During the spring of 2012, Fish and Game asked a select few hunting license holders to complete a survey about their small game hunting effort, harvest, and general observations while afield during the hunting season. Merizon said about 11 percent of those contacted responded to the request.


“We learned a lot with that pilot effort,” he said. “This year was the second edition of the statewide small game hunter survey, and this go around we had a 30 percent response rate. We’ve been learning the number of small game hunters statewide and the general locations where a lot of activity occurs. There’s a significant amount of small game pressure along the road system; ptarmigan and spruce grouse are very popular, especially when snow shoe hare populations are low like they are now.”

He said he hopes to have the results of this years’ survey out by the end of the year and available online on the small game website.

Merizon said the small game program is also partnering with the USGS on a grouse study, and the state is sharing samples, without any of the hunter-specific -information.

“They’re looking at blood parasite loads in those samples, so were getting a little more information out of the samples,” he said.

Hunters generally have a pretty good idea about the species of grouse they are after, but ptarmigan species can be a little trickier to identify, and aging and sexing birds takes a little practice. Hunters will soon be able to master that skill – a new Grouse and Ptarmigan Age and Sex Guide is in the works, a small pocket guide illustrating how to age and sex grouse and ptarmigan for the hunter. It should be available in late October.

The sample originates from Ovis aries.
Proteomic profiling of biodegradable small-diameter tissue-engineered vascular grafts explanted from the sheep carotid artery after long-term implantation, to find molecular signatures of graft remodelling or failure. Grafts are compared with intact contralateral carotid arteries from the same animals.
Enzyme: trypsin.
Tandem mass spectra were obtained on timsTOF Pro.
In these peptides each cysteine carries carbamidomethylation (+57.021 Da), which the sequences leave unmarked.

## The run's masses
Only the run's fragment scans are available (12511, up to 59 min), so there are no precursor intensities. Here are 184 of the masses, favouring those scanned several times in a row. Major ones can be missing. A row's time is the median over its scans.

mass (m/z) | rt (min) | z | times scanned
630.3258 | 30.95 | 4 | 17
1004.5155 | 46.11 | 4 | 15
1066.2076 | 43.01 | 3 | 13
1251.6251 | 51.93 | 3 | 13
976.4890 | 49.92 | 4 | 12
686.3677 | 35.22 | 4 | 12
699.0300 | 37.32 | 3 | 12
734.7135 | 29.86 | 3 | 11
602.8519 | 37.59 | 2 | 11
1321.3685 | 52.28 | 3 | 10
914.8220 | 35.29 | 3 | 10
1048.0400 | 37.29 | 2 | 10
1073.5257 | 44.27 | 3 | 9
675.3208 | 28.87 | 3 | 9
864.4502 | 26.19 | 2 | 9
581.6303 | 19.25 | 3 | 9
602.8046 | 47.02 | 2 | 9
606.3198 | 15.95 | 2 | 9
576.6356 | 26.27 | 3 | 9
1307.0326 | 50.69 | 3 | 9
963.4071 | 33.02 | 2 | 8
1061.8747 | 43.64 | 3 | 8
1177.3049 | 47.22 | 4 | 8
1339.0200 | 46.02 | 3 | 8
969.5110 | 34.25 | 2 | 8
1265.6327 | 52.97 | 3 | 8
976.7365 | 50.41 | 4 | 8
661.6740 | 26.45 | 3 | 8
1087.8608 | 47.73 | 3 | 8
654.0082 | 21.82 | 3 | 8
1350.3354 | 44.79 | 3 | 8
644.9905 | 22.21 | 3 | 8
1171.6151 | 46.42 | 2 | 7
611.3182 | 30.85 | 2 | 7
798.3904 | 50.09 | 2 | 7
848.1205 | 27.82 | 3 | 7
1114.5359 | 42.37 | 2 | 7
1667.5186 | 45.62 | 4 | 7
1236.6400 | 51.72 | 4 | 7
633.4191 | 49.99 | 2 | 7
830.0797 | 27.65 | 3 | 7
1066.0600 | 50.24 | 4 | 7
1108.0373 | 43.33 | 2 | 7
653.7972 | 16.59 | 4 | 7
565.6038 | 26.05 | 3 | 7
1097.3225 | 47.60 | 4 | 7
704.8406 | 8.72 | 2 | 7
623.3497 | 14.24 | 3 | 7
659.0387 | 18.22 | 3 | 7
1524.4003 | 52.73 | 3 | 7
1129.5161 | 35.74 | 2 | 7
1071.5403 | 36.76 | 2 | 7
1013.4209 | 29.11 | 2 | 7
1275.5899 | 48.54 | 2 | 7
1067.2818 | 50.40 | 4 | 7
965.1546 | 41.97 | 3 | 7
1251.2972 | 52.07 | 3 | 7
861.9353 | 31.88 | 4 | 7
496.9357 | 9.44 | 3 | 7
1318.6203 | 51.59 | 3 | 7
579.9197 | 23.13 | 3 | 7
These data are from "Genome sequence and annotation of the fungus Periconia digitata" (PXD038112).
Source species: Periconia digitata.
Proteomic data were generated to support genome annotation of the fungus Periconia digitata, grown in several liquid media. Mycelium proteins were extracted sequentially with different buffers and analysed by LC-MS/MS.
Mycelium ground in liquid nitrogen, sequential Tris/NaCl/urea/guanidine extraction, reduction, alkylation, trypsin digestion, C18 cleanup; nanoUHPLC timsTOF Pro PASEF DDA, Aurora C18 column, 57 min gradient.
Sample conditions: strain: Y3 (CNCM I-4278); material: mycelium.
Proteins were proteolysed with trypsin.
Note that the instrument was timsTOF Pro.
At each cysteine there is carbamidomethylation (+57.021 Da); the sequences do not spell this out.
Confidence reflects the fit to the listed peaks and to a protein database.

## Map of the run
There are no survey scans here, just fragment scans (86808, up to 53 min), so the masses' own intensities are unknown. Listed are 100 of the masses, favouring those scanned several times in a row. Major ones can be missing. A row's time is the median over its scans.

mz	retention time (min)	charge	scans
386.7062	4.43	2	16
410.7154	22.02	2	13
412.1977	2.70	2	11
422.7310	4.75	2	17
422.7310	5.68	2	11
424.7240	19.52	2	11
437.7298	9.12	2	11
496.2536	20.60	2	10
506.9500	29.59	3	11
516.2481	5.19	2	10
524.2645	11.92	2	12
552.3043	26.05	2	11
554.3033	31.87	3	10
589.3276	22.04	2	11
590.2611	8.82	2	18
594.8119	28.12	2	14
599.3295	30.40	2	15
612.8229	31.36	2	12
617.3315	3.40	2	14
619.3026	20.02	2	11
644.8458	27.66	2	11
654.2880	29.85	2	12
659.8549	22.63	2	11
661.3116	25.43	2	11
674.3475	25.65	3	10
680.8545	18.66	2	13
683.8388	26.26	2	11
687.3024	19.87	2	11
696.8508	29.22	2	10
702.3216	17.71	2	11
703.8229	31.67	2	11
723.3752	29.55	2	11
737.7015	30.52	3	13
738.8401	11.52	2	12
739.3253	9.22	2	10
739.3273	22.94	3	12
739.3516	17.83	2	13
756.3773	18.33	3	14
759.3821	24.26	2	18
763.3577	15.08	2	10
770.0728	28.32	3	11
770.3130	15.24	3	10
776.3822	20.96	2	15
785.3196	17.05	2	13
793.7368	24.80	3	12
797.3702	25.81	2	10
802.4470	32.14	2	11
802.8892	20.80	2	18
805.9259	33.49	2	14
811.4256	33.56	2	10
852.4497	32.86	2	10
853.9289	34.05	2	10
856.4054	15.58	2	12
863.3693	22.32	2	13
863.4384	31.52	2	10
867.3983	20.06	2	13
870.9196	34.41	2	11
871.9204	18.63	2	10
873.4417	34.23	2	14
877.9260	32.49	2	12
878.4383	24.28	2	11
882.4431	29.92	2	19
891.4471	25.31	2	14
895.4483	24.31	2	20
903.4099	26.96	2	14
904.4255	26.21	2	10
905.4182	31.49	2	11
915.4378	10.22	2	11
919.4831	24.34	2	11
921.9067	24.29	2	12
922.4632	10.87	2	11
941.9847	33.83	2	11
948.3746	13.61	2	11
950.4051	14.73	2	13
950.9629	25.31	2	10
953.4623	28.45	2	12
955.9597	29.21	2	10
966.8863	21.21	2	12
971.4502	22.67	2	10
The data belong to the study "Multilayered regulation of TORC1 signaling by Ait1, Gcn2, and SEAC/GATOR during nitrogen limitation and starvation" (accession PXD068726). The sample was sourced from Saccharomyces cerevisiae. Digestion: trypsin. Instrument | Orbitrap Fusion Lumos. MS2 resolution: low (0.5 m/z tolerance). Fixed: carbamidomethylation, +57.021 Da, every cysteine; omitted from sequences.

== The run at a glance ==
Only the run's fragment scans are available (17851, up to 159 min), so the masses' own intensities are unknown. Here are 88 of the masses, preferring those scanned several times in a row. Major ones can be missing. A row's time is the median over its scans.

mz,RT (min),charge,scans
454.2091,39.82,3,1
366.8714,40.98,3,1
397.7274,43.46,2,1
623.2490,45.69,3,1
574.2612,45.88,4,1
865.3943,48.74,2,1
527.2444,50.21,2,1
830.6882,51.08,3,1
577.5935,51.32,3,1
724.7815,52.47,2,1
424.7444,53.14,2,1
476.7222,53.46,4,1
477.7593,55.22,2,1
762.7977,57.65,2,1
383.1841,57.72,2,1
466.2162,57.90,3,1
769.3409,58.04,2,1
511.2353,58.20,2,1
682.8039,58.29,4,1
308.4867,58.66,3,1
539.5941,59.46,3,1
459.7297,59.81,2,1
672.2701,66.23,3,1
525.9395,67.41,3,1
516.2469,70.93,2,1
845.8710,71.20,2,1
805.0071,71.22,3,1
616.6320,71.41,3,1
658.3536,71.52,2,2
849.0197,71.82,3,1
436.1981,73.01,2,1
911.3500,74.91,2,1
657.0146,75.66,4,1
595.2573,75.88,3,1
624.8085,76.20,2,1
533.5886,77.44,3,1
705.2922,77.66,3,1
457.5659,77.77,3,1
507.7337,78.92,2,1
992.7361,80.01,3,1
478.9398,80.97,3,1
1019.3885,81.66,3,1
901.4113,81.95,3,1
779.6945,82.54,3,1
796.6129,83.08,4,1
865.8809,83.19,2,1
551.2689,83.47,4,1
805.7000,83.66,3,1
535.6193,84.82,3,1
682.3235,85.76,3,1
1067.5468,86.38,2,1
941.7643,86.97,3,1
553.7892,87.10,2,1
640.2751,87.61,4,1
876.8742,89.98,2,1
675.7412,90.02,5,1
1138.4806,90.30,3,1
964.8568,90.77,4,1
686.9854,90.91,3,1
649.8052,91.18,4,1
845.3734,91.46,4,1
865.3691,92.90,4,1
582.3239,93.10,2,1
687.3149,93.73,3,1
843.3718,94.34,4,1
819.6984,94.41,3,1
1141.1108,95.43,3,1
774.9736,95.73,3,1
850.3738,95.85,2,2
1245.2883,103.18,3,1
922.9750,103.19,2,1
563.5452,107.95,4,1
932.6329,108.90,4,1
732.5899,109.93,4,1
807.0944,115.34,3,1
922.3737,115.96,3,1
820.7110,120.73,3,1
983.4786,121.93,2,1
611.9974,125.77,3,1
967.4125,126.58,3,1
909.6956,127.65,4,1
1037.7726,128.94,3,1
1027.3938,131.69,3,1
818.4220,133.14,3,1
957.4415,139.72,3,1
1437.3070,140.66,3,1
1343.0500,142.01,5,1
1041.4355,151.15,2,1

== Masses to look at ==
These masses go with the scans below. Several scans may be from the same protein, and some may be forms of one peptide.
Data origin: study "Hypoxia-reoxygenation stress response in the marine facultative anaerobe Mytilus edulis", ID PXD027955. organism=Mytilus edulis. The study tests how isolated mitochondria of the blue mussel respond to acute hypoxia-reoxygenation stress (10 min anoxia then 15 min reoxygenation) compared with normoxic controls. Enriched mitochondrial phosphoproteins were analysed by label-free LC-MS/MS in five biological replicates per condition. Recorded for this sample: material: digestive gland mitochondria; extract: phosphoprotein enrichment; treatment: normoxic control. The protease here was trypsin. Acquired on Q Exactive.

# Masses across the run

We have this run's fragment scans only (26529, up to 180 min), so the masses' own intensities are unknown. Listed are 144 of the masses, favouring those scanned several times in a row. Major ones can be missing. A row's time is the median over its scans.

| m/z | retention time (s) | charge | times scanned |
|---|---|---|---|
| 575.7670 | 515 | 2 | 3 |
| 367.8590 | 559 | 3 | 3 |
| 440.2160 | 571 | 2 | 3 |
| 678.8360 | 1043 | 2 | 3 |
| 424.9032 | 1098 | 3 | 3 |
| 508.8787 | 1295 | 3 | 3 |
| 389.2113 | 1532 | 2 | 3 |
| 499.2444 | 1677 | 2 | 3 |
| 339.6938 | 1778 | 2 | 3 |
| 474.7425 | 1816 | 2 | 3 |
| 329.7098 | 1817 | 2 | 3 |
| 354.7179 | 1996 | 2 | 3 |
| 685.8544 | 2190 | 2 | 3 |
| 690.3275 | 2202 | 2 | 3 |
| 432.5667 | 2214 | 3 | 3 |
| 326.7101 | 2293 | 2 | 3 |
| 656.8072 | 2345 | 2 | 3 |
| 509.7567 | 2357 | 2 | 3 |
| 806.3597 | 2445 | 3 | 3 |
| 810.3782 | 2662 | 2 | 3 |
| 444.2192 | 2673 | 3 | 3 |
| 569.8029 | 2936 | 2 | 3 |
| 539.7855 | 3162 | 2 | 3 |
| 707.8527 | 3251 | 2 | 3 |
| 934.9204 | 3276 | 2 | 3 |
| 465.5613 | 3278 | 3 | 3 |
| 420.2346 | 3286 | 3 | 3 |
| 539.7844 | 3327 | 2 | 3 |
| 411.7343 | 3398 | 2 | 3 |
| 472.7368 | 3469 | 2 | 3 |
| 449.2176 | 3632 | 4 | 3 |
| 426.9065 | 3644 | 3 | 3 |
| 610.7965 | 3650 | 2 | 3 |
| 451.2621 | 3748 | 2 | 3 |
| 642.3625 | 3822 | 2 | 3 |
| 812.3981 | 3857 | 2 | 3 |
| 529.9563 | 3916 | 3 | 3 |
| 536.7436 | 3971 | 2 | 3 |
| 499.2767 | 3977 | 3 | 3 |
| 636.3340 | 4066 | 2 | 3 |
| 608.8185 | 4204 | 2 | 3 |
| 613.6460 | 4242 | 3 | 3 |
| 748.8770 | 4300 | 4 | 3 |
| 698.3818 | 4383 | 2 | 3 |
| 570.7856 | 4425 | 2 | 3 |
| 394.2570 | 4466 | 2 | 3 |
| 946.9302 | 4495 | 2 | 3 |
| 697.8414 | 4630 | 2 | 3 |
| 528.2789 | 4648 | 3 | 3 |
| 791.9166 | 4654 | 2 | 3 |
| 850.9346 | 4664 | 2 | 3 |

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A new pocket-sized guide for grouse and ptarmigan will be available for hunters in late October.

“People who are interested can do this in the field themselves,” Carroll said. “What species is this? A lot of hunters will know which species they just harvested, but with the help of the field guide they’ll be able to determine the sex and age of the bird. Is it a first year or second year bird – you can tell by the way the feathers look, especially in the fall when birds are replacing feathers lost during the late summer (or early autumn for ptarmigan) molt.”

Regarding the samples, hunters are asked to remove the following parts:

One whole, clean, intact wing (both grouse and ptarmigan)

Five or six tail feathers from center of tail including rump feathers (grouse only)

Head, if possible, to identify between rock and willow ptarmigan (ptarmigan only)

Samples can be sent to:

ADF&G Wing CollectionsRick Merizon1800 Glenn Hwy, Suite 2Palmer, AK. 99645


ADF&G Wing CollectionsCameron Carroll1300 College RoadFairbanks, AK. 99701

or dropped off at any area office and local biologists will send them in to Carroll and Merizon.

Rick Merizon is the statewide Small Game Coordinator based in Palmer and can be reached at 907-746-6333. Cameron Carroll is the small game biologist in Fairbanks and can be reached at 907-459-7237.

Visit the ADF&G website for more on small game hunting in Alaska.